The Ace Combat franchise is a storied one. I mean that literally as well as figuratively. The reason it is so beloved is twofold. The first is that the series has an almost perfect grasp of arcade flight combat. The second is because they are able to tell stories that often rival the best games and the best movies. Ask almost anyone who has completed an Ace Combat game, and you will find that they remember the story better than some of the actual missions. Luckily, the newest game in the series, Ace Combat: Assault Horizon, keeps the basic formula while simultaneously making some very big changes to the franchise.
The biggest change, and the most obvious, is the transition from the cold war allegories using fake nations of previous games to the real world. It is still an arcade style game, but this time, the nations of the world, and organizations such as NATO are directly referenced. This is not as bad of a choice as I was expecting. The enemies this time start off as African “rebels,” but are soon revealed to be much more. The real world setting actually really adds to the atmosphere of the game, particularly in the major city battles. Dubai stands out early, as you speed by the Burj Khalifa, the biggest building in the world and other landmarks. Miami, Washington D.C. and Moscow also add to the global feel of the game. While this ostensibly should make the game feel more realistic, it feels instead like a proper military fiction thriller.
The feel of the game’s story is no accident. It was written by New York Times bestselling author Jim DeFelice. While this might seem to ground the usually fantastical series, it only does so in positive ways. While the story is nowhere near as incredible as the story in Ace Combat 5, very few games have a story that is. That said, the story is still enjoyable enough and feels like a good page turner does, though again, don’t go looking for the insane amount of depth in the older games. The story is well told, with well-done cut scenes that, while not perfect, are certainly better than the horribly cheesy ones from Ace Combat 6. Of course the in-game radio chatter is back, but again, not quite as well scripted as it has been in the past. It is a tough legacy to live up to though, and one that makes it almost unfair to compare Assault Horizon to.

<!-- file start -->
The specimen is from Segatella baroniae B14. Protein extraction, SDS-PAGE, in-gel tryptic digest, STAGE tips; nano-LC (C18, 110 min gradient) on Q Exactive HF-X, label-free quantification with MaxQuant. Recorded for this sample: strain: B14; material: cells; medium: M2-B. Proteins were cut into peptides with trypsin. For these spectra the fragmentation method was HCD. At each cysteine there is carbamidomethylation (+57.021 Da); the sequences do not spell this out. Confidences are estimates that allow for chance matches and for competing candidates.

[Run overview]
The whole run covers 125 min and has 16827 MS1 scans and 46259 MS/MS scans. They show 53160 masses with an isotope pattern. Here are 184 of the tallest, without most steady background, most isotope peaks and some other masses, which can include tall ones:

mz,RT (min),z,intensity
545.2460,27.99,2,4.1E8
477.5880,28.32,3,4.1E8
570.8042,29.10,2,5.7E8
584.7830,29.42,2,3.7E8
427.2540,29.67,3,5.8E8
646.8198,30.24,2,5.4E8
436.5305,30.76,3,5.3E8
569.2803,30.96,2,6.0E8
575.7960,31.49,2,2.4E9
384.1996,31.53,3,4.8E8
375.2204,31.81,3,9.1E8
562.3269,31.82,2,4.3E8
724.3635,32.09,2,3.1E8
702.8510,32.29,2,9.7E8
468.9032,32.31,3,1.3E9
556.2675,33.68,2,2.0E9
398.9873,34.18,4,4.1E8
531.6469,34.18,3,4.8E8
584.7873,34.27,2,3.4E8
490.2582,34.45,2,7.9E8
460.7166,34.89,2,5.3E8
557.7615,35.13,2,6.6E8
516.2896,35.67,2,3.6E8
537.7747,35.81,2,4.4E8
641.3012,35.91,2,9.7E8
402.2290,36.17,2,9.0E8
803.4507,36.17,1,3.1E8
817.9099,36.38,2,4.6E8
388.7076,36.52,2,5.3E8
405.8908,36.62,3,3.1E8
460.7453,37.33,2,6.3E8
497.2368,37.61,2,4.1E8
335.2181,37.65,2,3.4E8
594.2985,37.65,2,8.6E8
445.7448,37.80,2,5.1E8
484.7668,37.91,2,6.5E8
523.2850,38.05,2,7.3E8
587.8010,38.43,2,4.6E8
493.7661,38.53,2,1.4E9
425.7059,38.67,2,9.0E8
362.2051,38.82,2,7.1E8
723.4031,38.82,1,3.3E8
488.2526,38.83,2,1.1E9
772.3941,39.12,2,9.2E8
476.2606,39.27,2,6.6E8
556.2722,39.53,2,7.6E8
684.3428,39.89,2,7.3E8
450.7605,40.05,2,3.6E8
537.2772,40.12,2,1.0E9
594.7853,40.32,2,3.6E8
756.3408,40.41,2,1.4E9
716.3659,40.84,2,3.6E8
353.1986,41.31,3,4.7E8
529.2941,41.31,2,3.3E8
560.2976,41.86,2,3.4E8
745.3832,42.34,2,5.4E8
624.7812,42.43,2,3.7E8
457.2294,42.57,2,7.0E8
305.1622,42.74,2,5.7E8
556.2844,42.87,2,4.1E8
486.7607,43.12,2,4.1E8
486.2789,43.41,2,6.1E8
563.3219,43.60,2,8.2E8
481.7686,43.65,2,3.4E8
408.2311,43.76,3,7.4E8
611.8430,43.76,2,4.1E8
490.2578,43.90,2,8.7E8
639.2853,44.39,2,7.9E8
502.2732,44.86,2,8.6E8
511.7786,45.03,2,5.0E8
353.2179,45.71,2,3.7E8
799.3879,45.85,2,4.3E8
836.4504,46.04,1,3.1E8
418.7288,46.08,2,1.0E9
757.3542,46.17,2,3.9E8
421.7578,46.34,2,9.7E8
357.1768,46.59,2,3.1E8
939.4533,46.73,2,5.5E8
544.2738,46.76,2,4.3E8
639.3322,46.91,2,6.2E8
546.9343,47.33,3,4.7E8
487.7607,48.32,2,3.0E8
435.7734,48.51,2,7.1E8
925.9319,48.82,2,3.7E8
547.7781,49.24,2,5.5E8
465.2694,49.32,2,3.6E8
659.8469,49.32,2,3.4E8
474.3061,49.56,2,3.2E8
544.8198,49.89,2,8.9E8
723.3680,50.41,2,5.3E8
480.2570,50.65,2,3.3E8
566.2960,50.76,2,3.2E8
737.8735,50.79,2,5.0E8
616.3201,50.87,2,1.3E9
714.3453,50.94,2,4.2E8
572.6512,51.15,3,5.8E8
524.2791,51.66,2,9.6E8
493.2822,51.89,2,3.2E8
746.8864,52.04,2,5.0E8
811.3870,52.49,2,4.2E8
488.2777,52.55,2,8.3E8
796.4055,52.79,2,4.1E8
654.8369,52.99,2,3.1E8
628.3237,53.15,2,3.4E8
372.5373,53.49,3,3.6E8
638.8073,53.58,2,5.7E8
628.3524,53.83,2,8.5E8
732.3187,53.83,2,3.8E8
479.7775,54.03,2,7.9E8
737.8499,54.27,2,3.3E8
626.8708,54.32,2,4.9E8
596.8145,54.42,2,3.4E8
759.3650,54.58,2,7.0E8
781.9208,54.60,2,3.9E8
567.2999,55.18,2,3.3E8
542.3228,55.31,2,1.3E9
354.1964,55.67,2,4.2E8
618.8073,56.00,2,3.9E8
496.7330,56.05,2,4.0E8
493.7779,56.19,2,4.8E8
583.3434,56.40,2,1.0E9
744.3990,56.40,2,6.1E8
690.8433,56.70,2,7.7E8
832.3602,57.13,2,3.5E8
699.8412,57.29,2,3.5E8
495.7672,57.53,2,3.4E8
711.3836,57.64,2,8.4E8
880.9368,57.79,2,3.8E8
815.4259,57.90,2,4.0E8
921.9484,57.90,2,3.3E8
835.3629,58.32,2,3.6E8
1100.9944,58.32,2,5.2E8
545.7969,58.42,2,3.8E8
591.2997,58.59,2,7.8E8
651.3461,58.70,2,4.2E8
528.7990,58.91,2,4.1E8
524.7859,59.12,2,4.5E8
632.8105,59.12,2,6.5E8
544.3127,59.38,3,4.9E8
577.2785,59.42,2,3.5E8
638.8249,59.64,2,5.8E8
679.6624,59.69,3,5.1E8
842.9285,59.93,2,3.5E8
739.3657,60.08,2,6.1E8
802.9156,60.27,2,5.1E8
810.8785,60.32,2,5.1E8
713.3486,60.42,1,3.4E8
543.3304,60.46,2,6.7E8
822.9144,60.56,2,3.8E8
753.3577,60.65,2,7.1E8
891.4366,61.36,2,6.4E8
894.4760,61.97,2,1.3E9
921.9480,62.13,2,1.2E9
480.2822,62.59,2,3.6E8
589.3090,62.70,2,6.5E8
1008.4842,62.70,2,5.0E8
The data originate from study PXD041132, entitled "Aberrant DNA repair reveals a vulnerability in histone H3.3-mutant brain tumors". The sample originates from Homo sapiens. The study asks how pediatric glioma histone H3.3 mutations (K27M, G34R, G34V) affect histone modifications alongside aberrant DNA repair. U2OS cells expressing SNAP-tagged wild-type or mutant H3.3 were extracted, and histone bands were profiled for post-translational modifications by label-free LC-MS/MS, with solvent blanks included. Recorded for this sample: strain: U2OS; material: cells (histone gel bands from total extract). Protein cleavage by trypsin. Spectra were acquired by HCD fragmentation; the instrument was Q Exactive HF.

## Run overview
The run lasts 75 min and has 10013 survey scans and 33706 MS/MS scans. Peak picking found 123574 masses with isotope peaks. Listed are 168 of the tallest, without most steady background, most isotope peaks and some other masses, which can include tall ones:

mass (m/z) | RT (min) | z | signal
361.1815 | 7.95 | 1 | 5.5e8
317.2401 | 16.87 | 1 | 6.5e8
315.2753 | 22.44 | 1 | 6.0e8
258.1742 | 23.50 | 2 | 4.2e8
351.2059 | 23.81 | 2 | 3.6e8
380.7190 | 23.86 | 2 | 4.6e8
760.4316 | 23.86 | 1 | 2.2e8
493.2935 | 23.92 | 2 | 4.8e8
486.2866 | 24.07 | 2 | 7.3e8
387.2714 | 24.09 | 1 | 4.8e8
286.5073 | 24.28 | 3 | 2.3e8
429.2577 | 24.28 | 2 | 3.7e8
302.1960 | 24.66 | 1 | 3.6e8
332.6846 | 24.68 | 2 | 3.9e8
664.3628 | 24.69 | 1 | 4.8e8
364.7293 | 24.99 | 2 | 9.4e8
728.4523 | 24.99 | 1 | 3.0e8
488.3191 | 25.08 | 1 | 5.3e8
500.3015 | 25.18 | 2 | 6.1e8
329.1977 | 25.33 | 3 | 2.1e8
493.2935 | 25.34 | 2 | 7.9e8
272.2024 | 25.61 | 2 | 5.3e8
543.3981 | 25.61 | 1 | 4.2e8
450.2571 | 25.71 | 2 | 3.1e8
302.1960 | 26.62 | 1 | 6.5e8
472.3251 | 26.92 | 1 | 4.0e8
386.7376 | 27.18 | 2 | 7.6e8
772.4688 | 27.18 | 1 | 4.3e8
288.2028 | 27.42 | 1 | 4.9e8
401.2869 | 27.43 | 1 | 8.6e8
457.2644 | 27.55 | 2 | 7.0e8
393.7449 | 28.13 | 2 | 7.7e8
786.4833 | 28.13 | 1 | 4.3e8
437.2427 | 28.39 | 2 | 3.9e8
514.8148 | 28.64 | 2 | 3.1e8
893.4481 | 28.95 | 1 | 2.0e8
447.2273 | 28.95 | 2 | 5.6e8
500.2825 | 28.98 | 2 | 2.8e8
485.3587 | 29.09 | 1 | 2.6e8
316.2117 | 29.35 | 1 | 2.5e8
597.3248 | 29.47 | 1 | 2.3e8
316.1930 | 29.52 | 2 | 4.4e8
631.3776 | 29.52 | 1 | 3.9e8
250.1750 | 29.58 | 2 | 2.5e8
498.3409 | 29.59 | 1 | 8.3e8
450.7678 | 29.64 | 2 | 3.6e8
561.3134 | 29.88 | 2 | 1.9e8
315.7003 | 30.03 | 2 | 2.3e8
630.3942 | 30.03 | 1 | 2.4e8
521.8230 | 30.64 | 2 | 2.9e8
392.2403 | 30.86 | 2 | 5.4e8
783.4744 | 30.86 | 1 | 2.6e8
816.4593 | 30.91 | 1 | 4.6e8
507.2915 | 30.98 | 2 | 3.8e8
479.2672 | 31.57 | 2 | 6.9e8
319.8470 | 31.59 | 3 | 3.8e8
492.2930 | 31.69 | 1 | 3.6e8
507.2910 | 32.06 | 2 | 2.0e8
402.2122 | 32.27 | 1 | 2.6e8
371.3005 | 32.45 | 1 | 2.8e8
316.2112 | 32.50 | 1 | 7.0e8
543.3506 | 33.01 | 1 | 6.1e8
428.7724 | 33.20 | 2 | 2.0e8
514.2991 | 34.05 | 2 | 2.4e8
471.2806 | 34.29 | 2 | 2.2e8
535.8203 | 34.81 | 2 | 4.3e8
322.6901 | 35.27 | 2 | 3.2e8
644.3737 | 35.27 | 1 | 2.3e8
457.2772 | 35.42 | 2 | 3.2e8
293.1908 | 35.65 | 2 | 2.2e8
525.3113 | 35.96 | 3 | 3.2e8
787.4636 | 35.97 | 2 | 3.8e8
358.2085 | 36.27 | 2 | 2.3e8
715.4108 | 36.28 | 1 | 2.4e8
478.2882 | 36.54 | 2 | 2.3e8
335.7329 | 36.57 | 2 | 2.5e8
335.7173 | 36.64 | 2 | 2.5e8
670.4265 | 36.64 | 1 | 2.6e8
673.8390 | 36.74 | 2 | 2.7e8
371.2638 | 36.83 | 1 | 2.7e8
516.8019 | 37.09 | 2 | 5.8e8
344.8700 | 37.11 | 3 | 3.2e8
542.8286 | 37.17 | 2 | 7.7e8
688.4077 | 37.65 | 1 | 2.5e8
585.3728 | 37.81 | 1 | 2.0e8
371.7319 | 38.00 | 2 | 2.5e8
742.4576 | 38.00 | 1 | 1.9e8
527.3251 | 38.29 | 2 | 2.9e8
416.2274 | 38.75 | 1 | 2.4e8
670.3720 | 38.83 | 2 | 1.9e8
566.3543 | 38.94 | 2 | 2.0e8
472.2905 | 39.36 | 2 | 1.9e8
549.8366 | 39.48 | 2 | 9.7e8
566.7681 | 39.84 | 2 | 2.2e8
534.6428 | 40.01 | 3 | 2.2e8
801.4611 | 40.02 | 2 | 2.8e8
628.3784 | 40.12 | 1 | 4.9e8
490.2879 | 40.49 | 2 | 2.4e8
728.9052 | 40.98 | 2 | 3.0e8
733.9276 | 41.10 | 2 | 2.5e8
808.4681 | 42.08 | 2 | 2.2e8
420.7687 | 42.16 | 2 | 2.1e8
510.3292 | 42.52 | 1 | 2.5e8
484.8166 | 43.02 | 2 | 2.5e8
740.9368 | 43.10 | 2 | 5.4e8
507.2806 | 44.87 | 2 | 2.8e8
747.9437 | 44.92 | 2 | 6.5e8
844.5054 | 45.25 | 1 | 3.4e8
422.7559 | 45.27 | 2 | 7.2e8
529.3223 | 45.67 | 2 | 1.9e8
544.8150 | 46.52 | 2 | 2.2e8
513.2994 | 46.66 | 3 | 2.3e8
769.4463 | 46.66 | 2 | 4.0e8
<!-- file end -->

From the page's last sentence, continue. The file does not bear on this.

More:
For the first time in Ace Combat, your protagonist is not silent. This isn’t like Ace Combat 5 where you could select Yes or No, but rather your character appears in cinemas and talks. He isn’t a bad character, though the other pilots are generally more interesting, with your primary wingman, Guts, taking on the role of the wisecracking guy. Unfortunately the other two members of Warwolf, your squadron, are not fleshed out at all, and even these two pilots are never really explored all that deeply. This is a bit disappointing, especially following the squadrons and the deeper motivations found in the past games.
The next big change to the gameplay is that you do play as more than one pilot. So instead of singlehandedly winning the war with your squadron, there are three others you play as. These other missions do a great job of breaking up the pace of the game as you fly things that are not jets. The first is the unnamed door gunner of a UH-60 Blackhawk. These are some great distractions, if a bit easy, as you merely need to control the gunner in rail shooting segments. The other two pilots are more fleshed out than your nameless door gunner, but are not seen quite as much.
The first is a former bomber pilot-turned-AC-130 pilot. She actually has two of the best missions in the game. The first mission being an AC-130 mission not unlike the famous one from Call of Duty 4. This mission was a pleasant surprise, especially the fantastic conclusion, which I won’t spoil here. Her other mission was one where you take your pick of either a B-2 Stealth Bomber or a B-1B Lancer. I picked the Lancer and it turned into one of the most fun missions in the game. It was the closest the game really came to a throwback to the stealth missions of the older games, as you had to pilot your Bomber under and through radar fields in order to sneak up on an enemy encampment, and then bomb them. This mission was uniquely fun, as going on a legit low-altitude bombing run was a really nice change of pace.
The other big change of pace also marks the biggest departure from the past formula of the other Ace Combat games. I speak of course of the helicopter missions. In these few missions, you control an AH-64D Apache Longbow helicopter and cover ground assaults. The helicopter missions were generally fun, though they could turn frustrating as you have to force yourself to remember you are not flying a jet, and as such lack a lot of the maneuverability. Even so, using the dodge system to barrel roll around missiles is incredibly cool and rewarding. Apparently the Apache can actually perform barrel rolls as well, so that was a surprising bit of realism.
Again, the non-jet missions were nice distractions, but the core of Assault Horizon is still the jet-fighter missions. Early on, each jet does feel similar, with the exception of the specified ground attackers like the A-10 and the Stealth Fighter. Later in the game, the higher end planes, such as the F-22 Raptor really show their worth as you speed through some impressive scenery, such as a battle over a category five hurricane.